• Use of Secure Sockets Layer if using WIFI for over-the-air downloads(Administrator, 2005)

Enhancing the Customer Experience with Connected Device Systems
Referencing once again, to the customer groups, there will be requirements for the connected device system to transmit data to the:

  • End customer that purchases the product;
  • Customer service and repair groups that support the product throughout its life;
  • Marketing, sales and product development organizations that could benefit from use patterns and consumable sales knowledge;

The data requirement that each group needs should be clarified in a measurable way so that the development team can configure the software and the system validation can be written.

The survey of various industries indicates that those companies with connected device systems are using the data in the following ways:

  • Sending it to the customer for display on their mobile device
  • Customer feedback and unit data provided to the development team allows for improvements in software to meet customer expectations.
  • Tracking of unit and its performance.
  • Customer Service can troubleshoot issues with the device to obtain both unit event information and data handling issues.
  • Marketing and Sales can send and receive customer feedback surveys.
  • Customer can review and analyze data as well as update the device with applicable information using their mobile device.
  • Medical personal can monitor medical devices that have been implanted in people remotely. Reduces customer office visits and patient costs.
  • Allows for increased process control optimization within manufacturing facilities.
  • Increased communication and efficiencies for the sales force in companies.
  • Support patient adherence (i.e., remind patients of need to take medication and/or of upcoming medical appointments);
  • Provide training on how to use the device or prepare the medication;
  • Record key vital health signs or symptoms that the patient can track over time and share with his/her healthcare professional; and,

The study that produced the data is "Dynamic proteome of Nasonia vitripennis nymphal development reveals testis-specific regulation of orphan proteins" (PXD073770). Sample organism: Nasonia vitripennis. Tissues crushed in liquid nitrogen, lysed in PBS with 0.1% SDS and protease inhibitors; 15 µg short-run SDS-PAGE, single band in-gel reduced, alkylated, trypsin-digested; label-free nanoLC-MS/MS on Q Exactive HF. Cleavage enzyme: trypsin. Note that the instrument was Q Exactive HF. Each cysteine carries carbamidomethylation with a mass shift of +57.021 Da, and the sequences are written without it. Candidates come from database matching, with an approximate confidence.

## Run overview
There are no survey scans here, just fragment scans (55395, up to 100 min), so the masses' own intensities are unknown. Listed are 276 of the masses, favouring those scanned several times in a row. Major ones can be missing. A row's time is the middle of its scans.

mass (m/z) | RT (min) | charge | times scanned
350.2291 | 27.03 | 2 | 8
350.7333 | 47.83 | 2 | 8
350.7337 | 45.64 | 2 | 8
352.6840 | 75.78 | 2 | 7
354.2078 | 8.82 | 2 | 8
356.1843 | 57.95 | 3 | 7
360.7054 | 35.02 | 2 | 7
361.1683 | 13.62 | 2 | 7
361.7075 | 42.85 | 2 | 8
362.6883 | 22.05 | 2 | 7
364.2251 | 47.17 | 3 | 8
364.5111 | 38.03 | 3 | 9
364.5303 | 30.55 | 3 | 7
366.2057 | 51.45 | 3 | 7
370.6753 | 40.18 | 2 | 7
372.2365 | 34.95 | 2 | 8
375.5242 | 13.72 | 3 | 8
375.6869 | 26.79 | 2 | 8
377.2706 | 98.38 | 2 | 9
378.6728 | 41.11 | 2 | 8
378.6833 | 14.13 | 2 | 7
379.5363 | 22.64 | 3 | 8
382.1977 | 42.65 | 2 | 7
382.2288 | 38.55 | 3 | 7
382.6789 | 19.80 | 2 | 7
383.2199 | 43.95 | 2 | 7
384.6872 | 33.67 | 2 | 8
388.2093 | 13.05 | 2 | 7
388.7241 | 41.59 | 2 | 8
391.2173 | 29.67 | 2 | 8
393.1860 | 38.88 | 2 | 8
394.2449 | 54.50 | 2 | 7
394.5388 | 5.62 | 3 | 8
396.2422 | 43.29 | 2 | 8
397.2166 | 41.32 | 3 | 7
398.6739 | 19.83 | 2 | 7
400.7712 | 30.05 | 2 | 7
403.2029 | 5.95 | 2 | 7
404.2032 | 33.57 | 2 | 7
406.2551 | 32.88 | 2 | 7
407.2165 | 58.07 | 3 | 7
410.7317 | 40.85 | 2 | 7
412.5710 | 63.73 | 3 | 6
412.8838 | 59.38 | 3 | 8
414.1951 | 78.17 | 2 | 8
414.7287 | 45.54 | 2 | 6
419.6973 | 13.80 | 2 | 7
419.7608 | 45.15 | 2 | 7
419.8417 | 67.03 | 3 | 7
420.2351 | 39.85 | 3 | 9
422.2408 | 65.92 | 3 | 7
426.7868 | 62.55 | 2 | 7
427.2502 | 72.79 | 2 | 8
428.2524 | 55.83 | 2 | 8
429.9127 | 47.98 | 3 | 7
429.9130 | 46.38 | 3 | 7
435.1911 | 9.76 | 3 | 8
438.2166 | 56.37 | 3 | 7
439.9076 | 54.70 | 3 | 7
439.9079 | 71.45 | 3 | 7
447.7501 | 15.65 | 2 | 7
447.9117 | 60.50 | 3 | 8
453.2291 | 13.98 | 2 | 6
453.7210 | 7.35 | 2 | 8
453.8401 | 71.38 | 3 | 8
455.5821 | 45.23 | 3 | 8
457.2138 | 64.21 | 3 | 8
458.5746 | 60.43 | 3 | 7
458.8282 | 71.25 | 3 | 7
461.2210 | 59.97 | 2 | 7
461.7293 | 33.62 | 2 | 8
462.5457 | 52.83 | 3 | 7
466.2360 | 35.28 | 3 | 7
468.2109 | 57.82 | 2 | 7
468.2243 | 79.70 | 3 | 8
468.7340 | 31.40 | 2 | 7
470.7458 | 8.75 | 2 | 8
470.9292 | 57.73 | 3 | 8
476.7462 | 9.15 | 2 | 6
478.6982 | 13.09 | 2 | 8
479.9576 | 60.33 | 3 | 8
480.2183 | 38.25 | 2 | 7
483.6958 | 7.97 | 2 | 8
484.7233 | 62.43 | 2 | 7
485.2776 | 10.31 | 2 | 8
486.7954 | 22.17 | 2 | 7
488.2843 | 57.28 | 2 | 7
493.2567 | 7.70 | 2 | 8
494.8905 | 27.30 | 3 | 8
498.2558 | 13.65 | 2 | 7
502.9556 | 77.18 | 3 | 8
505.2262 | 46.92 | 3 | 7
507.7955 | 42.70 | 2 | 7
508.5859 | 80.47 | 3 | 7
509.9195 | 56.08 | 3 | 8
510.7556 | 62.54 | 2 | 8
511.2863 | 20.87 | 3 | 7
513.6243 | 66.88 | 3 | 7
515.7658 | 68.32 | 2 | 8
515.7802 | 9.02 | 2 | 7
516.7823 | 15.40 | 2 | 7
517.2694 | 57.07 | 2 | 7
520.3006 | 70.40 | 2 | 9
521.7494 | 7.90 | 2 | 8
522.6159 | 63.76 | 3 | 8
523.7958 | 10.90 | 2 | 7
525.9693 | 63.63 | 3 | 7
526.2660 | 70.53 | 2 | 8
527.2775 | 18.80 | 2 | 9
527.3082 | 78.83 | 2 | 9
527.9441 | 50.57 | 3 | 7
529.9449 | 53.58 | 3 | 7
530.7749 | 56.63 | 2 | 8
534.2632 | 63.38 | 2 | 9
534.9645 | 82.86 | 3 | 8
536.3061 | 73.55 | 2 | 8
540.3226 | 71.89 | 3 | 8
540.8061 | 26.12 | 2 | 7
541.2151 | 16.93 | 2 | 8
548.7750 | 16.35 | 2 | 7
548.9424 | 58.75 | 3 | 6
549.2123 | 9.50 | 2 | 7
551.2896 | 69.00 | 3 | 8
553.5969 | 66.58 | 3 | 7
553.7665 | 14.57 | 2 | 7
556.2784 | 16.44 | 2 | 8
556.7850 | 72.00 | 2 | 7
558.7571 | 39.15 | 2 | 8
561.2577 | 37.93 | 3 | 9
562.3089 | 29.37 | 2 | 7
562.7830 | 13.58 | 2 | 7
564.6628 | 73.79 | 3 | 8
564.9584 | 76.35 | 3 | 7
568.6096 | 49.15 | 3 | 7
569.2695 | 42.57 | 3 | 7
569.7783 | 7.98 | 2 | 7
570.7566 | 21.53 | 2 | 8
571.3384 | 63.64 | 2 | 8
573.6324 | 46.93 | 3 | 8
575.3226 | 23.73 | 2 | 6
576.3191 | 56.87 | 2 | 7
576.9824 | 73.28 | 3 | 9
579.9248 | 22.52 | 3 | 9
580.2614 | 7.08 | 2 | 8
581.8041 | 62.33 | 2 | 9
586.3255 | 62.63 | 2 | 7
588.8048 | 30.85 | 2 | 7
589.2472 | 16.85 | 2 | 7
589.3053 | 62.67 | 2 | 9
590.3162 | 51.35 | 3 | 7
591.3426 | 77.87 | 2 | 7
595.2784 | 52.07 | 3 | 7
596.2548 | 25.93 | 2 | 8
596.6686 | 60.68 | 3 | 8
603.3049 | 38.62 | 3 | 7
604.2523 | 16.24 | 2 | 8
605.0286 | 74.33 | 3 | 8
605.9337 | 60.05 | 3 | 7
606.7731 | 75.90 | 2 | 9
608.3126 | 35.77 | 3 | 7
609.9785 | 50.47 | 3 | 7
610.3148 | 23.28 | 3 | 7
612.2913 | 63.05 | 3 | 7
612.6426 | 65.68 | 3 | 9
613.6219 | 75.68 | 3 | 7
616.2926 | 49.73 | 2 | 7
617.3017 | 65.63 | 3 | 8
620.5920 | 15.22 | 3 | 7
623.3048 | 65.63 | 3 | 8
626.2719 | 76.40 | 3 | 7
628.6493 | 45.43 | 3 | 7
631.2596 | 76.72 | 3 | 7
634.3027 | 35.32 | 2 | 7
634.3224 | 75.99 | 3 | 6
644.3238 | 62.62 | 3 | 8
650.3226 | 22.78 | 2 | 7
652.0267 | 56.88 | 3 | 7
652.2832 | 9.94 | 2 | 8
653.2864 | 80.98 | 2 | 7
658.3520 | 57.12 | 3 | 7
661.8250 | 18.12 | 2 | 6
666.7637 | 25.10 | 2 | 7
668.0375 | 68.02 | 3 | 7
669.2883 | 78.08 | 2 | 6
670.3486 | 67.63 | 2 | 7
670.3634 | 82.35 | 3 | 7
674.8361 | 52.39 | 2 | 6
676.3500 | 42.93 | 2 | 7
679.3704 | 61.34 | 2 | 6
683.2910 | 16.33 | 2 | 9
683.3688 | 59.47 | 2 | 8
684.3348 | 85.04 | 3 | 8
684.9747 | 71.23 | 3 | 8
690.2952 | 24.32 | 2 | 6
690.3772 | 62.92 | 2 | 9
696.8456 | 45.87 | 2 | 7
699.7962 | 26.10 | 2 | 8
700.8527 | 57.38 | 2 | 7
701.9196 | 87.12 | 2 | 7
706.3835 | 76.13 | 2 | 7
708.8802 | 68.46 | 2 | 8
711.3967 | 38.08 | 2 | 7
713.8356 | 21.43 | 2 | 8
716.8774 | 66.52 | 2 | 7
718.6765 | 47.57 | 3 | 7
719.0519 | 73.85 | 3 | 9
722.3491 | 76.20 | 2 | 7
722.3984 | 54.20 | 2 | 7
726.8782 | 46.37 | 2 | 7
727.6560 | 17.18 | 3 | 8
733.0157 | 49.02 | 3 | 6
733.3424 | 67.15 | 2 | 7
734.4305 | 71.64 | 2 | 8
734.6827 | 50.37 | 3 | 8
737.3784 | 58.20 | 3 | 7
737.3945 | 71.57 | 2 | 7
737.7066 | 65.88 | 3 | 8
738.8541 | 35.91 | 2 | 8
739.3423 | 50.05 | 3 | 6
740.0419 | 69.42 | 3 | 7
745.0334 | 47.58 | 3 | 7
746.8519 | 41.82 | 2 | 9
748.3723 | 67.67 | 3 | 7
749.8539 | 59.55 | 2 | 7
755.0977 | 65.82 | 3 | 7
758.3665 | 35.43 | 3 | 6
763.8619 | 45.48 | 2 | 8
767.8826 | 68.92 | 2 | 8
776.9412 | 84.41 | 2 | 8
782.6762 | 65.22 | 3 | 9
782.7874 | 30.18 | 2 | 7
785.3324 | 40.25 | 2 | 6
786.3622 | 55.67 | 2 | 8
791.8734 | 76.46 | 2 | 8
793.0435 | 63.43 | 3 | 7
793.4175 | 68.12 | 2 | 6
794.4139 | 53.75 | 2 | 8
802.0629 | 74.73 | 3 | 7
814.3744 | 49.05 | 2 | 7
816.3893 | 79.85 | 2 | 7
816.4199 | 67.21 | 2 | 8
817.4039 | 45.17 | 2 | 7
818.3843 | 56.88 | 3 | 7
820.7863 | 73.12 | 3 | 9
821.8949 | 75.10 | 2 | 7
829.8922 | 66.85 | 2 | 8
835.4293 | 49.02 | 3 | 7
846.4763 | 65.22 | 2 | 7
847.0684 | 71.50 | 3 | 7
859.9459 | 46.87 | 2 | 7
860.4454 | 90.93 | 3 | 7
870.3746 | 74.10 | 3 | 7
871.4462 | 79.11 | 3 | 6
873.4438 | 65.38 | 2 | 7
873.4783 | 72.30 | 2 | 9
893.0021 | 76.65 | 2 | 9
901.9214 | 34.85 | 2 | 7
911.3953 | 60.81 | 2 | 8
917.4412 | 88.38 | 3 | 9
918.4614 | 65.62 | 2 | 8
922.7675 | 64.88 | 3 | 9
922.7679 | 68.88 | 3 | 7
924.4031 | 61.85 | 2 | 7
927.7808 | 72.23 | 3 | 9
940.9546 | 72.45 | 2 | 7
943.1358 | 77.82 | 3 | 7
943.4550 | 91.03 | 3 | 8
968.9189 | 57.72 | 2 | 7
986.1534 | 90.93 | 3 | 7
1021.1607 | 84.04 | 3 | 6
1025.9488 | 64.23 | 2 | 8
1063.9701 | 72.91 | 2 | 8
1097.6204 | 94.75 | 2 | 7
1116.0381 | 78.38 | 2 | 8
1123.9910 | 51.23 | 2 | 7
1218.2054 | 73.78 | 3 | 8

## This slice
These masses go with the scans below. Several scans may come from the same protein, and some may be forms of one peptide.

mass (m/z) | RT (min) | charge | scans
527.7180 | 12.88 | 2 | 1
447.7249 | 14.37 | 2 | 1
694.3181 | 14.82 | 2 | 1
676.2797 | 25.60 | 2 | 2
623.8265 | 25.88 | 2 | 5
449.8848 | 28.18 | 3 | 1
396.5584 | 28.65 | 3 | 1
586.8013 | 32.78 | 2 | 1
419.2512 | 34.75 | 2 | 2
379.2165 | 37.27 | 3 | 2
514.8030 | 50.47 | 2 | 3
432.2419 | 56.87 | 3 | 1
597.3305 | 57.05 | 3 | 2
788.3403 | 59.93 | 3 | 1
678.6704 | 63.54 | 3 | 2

• Educate the patient and/or healthcare professional regarding the drug product (e.g., risks, benefits, how to take it, interactions with other medications).

How is “Big Brother” perception handled with connected devices
The increased level of transmitted data by connected devices may cause concern for some customers that their privacy is being exploited. This concern can be escalated if they are receiving unsolicited contact from companies that have access to the performance of their connected device. The value of the proactive contact is high for the company and the medical community however privacy needs to be maintained for the consumer. The industry survey revealed that 68% of respondents do make proactive contact with their consumer based on their devices’ transmitted data. Industry was also queried about how the privacy issue was handled to reduce the “Big Brother” anxiety. Some of the ways this concerned is addressed include:

  • Emphasizing the importance of understanding the system and network status information
  • Discuss the advantages and security protocols
  • For many patients, this concern is balanced against the time and energy to come into the physician's office. The benefits of time and energy savings generally far outweigh the "Big Brother" perception.
  • Customers are informed that data is used for product monitoring, not people monitoring.
  • Security awareness and training - security culture development
  • Very clearly explained expectations. Transparency on device management.

Regulations and Standards for Connected Devices Systems